September 6, 2018
Journal Article

Water Structure Controls Carbonic Acid Formation in Adsorbed Water Films


Reaction pathways and kinetics in highly structured H2O adsorbed as Ångstroms to nanometers thick layers on mineral surfaces are distinct from those facilitated by bulk liquid water. We investigate the role of interfacial H2O structure in the reaction of H2O and CO2 to form carbonic acid (H2CO3) in thin H2O films condensed onto silica nanoparticles from humidified supercritical CO2. Rates of carbonic acid formation are correlated to spectroscopic signatures of H2O structure using oxygen isotopic tracers and infrared spectroscopy. While carbonic acid virtually does not form in the supercritical phase, the silica surface catalyzes this reaction by concentrating H2O through adsorption at hydrophilic silanol groups. Within measurement uncertainty, we found no evidence that carbonic acid forms when exclusively ice-like structured H2O is detected at the silica surface. Instead, formation of H2C18O16O2 from H218O and C16O2 was found to be linearly correlated with liquid-like structured H2O that formed on the ice-like layer.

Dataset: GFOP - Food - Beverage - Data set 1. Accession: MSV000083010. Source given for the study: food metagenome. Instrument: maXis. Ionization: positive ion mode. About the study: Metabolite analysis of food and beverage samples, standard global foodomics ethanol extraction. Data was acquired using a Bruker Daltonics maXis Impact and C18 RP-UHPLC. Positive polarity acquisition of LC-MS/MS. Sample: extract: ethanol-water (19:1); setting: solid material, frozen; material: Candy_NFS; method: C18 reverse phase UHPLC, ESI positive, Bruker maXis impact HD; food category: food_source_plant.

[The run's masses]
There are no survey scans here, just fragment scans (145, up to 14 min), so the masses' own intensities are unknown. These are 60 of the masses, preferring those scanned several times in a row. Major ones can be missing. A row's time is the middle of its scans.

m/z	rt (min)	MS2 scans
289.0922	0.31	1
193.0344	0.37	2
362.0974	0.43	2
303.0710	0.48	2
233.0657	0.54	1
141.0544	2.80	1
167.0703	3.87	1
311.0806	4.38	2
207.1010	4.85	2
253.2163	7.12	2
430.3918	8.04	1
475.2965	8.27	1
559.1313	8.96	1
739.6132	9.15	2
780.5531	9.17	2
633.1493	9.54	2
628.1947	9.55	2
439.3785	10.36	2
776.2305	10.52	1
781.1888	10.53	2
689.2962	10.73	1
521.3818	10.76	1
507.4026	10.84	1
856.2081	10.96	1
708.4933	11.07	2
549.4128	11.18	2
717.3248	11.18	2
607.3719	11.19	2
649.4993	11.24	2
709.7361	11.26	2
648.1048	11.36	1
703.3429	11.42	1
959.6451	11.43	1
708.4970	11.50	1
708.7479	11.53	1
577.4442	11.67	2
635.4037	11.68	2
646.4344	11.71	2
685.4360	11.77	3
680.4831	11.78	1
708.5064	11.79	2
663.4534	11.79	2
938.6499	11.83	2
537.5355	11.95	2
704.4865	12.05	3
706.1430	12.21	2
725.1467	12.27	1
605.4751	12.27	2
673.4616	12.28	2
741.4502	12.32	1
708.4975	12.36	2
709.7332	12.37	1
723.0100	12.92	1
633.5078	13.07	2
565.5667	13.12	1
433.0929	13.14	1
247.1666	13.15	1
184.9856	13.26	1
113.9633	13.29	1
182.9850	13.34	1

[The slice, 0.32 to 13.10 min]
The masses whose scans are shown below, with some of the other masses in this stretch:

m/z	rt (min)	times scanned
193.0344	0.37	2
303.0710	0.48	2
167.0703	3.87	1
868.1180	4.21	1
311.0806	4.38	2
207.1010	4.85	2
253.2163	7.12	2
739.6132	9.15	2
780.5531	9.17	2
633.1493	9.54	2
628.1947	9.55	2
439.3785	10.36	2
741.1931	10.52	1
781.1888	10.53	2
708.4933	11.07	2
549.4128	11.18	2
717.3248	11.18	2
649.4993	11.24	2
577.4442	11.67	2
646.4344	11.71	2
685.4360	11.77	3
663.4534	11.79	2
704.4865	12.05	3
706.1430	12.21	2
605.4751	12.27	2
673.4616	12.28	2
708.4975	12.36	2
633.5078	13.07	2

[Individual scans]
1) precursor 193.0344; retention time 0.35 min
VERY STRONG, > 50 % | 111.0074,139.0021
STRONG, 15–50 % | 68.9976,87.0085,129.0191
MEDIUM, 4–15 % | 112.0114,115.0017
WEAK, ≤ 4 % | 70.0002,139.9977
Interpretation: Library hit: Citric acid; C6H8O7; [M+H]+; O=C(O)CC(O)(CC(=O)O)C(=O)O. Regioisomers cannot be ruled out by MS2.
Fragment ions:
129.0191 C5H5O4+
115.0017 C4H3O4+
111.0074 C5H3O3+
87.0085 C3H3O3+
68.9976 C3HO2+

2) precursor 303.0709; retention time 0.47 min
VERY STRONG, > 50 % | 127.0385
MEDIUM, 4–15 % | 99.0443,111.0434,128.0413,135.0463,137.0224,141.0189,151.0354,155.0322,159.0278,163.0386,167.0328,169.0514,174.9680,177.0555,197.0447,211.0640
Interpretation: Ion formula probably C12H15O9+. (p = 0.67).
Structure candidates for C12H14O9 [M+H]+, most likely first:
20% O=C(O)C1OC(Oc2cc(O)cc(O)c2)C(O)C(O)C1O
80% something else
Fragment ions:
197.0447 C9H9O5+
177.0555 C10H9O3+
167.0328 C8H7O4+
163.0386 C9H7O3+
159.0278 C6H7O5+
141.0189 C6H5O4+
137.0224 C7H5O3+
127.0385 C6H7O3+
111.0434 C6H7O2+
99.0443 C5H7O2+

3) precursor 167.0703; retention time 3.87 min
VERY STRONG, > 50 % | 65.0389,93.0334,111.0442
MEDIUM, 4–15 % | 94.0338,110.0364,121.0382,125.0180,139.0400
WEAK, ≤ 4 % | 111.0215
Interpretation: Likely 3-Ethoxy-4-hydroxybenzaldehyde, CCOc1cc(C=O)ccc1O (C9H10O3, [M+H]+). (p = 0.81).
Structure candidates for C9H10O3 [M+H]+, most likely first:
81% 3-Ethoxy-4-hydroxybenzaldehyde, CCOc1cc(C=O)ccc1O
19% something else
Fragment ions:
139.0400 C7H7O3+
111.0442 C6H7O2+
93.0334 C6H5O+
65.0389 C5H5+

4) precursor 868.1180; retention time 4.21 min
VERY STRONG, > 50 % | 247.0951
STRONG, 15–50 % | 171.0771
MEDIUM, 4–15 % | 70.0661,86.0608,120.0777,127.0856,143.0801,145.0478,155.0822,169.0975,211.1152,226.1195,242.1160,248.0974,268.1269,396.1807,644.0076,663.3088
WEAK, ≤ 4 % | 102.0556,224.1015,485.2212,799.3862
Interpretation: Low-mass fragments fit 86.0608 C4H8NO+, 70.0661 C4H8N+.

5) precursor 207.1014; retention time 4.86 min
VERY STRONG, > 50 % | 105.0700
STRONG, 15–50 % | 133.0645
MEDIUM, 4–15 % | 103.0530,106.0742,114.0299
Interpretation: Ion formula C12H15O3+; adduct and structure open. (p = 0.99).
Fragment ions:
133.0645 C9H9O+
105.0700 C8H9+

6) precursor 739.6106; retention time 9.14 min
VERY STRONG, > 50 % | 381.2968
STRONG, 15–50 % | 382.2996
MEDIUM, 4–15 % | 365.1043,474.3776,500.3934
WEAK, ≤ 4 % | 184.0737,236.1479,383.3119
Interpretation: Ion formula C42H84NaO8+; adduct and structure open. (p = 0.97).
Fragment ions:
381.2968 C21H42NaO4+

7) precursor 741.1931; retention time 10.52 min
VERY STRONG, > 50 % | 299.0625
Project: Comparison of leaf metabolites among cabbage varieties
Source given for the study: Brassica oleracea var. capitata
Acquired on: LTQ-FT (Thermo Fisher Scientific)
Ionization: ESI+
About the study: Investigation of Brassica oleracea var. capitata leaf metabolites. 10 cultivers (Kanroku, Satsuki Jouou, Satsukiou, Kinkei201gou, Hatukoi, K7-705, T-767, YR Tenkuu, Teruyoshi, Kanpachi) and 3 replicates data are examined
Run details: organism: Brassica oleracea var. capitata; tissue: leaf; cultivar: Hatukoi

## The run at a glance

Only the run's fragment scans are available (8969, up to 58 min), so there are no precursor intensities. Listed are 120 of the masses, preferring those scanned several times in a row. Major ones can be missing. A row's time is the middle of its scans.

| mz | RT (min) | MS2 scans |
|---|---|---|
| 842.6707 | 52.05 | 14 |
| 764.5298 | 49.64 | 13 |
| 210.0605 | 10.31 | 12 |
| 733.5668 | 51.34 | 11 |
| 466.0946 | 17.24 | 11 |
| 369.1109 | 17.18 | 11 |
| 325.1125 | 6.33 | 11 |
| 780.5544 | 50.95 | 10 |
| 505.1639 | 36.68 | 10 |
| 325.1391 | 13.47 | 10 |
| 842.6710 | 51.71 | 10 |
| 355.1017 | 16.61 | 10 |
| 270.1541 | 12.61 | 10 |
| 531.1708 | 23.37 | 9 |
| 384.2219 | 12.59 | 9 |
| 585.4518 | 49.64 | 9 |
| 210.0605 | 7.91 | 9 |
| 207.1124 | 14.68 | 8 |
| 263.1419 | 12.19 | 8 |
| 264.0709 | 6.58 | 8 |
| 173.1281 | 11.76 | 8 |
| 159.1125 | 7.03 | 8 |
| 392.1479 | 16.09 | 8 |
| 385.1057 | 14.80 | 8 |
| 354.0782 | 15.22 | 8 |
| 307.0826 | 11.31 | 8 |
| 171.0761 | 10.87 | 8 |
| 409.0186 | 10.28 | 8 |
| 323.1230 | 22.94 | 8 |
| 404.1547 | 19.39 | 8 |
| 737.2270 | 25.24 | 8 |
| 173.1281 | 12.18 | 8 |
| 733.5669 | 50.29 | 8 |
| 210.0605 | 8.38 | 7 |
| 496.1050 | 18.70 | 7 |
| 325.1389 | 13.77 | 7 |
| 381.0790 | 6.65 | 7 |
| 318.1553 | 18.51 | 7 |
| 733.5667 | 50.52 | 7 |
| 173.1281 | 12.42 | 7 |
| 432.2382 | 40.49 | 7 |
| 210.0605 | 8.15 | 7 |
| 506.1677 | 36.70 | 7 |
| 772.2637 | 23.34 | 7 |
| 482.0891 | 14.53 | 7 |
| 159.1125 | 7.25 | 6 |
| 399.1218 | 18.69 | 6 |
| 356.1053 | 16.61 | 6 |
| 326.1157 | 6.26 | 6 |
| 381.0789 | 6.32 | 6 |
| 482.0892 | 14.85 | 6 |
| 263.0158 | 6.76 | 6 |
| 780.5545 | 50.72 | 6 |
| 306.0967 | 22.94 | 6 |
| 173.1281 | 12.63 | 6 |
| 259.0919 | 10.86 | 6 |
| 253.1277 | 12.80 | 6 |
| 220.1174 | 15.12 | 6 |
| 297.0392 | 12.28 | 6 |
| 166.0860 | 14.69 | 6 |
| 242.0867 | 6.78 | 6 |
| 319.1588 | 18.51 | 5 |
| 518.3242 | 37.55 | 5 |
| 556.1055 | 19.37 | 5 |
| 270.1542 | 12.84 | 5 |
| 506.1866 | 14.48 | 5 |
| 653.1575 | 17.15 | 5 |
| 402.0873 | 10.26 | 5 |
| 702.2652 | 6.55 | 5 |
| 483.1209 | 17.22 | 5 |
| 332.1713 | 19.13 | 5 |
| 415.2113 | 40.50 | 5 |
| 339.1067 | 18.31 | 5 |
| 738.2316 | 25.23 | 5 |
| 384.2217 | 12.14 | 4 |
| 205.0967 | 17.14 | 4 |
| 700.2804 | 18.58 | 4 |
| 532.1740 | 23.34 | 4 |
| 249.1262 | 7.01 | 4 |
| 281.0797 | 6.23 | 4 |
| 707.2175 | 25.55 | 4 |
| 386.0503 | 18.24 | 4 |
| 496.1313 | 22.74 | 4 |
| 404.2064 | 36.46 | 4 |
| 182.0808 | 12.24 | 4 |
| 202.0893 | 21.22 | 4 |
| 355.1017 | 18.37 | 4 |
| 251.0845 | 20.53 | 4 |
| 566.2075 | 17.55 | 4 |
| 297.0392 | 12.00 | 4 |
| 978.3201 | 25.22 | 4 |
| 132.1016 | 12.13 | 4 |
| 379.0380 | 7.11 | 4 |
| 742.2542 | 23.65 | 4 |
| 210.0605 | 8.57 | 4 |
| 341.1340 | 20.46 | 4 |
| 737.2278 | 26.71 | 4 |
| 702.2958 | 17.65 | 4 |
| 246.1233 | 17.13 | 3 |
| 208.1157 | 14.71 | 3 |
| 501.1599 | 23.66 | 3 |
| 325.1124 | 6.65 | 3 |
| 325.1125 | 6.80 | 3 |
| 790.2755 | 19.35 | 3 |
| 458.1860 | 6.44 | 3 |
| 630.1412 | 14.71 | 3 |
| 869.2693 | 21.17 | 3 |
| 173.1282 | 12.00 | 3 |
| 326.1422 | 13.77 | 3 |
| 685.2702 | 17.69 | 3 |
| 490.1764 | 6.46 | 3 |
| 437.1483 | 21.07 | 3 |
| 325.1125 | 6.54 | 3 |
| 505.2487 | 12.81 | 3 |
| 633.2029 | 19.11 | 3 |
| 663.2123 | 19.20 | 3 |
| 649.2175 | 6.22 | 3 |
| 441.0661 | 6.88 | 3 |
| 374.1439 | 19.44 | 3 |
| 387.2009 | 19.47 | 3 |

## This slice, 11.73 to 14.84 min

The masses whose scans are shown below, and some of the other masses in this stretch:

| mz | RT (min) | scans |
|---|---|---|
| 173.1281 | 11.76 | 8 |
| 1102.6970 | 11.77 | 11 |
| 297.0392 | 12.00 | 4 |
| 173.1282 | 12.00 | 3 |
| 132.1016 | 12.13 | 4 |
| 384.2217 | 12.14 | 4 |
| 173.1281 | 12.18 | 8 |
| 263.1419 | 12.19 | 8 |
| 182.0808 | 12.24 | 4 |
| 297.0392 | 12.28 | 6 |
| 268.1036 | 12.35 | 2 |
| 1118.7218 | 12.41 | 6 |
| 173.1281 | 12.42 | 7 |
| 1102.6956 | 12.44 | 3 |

Revised: February 20, 2020 | Published: September 6, 2018


Miller Q., E.S. Ilton, O. Qafoku, D.A. Dixon, M. Vasiliu, C.J. Thompson, and H.T. Schaef, et al. 2018. Water Structure Controls Carbonic Acid Formation in Adsorbed Water Films. The Journal of Physical Chemistry Letters 9, no. 17:4988–4994. PNNL-SA-136469. doi:10.1021/acs.jpclett.8b02162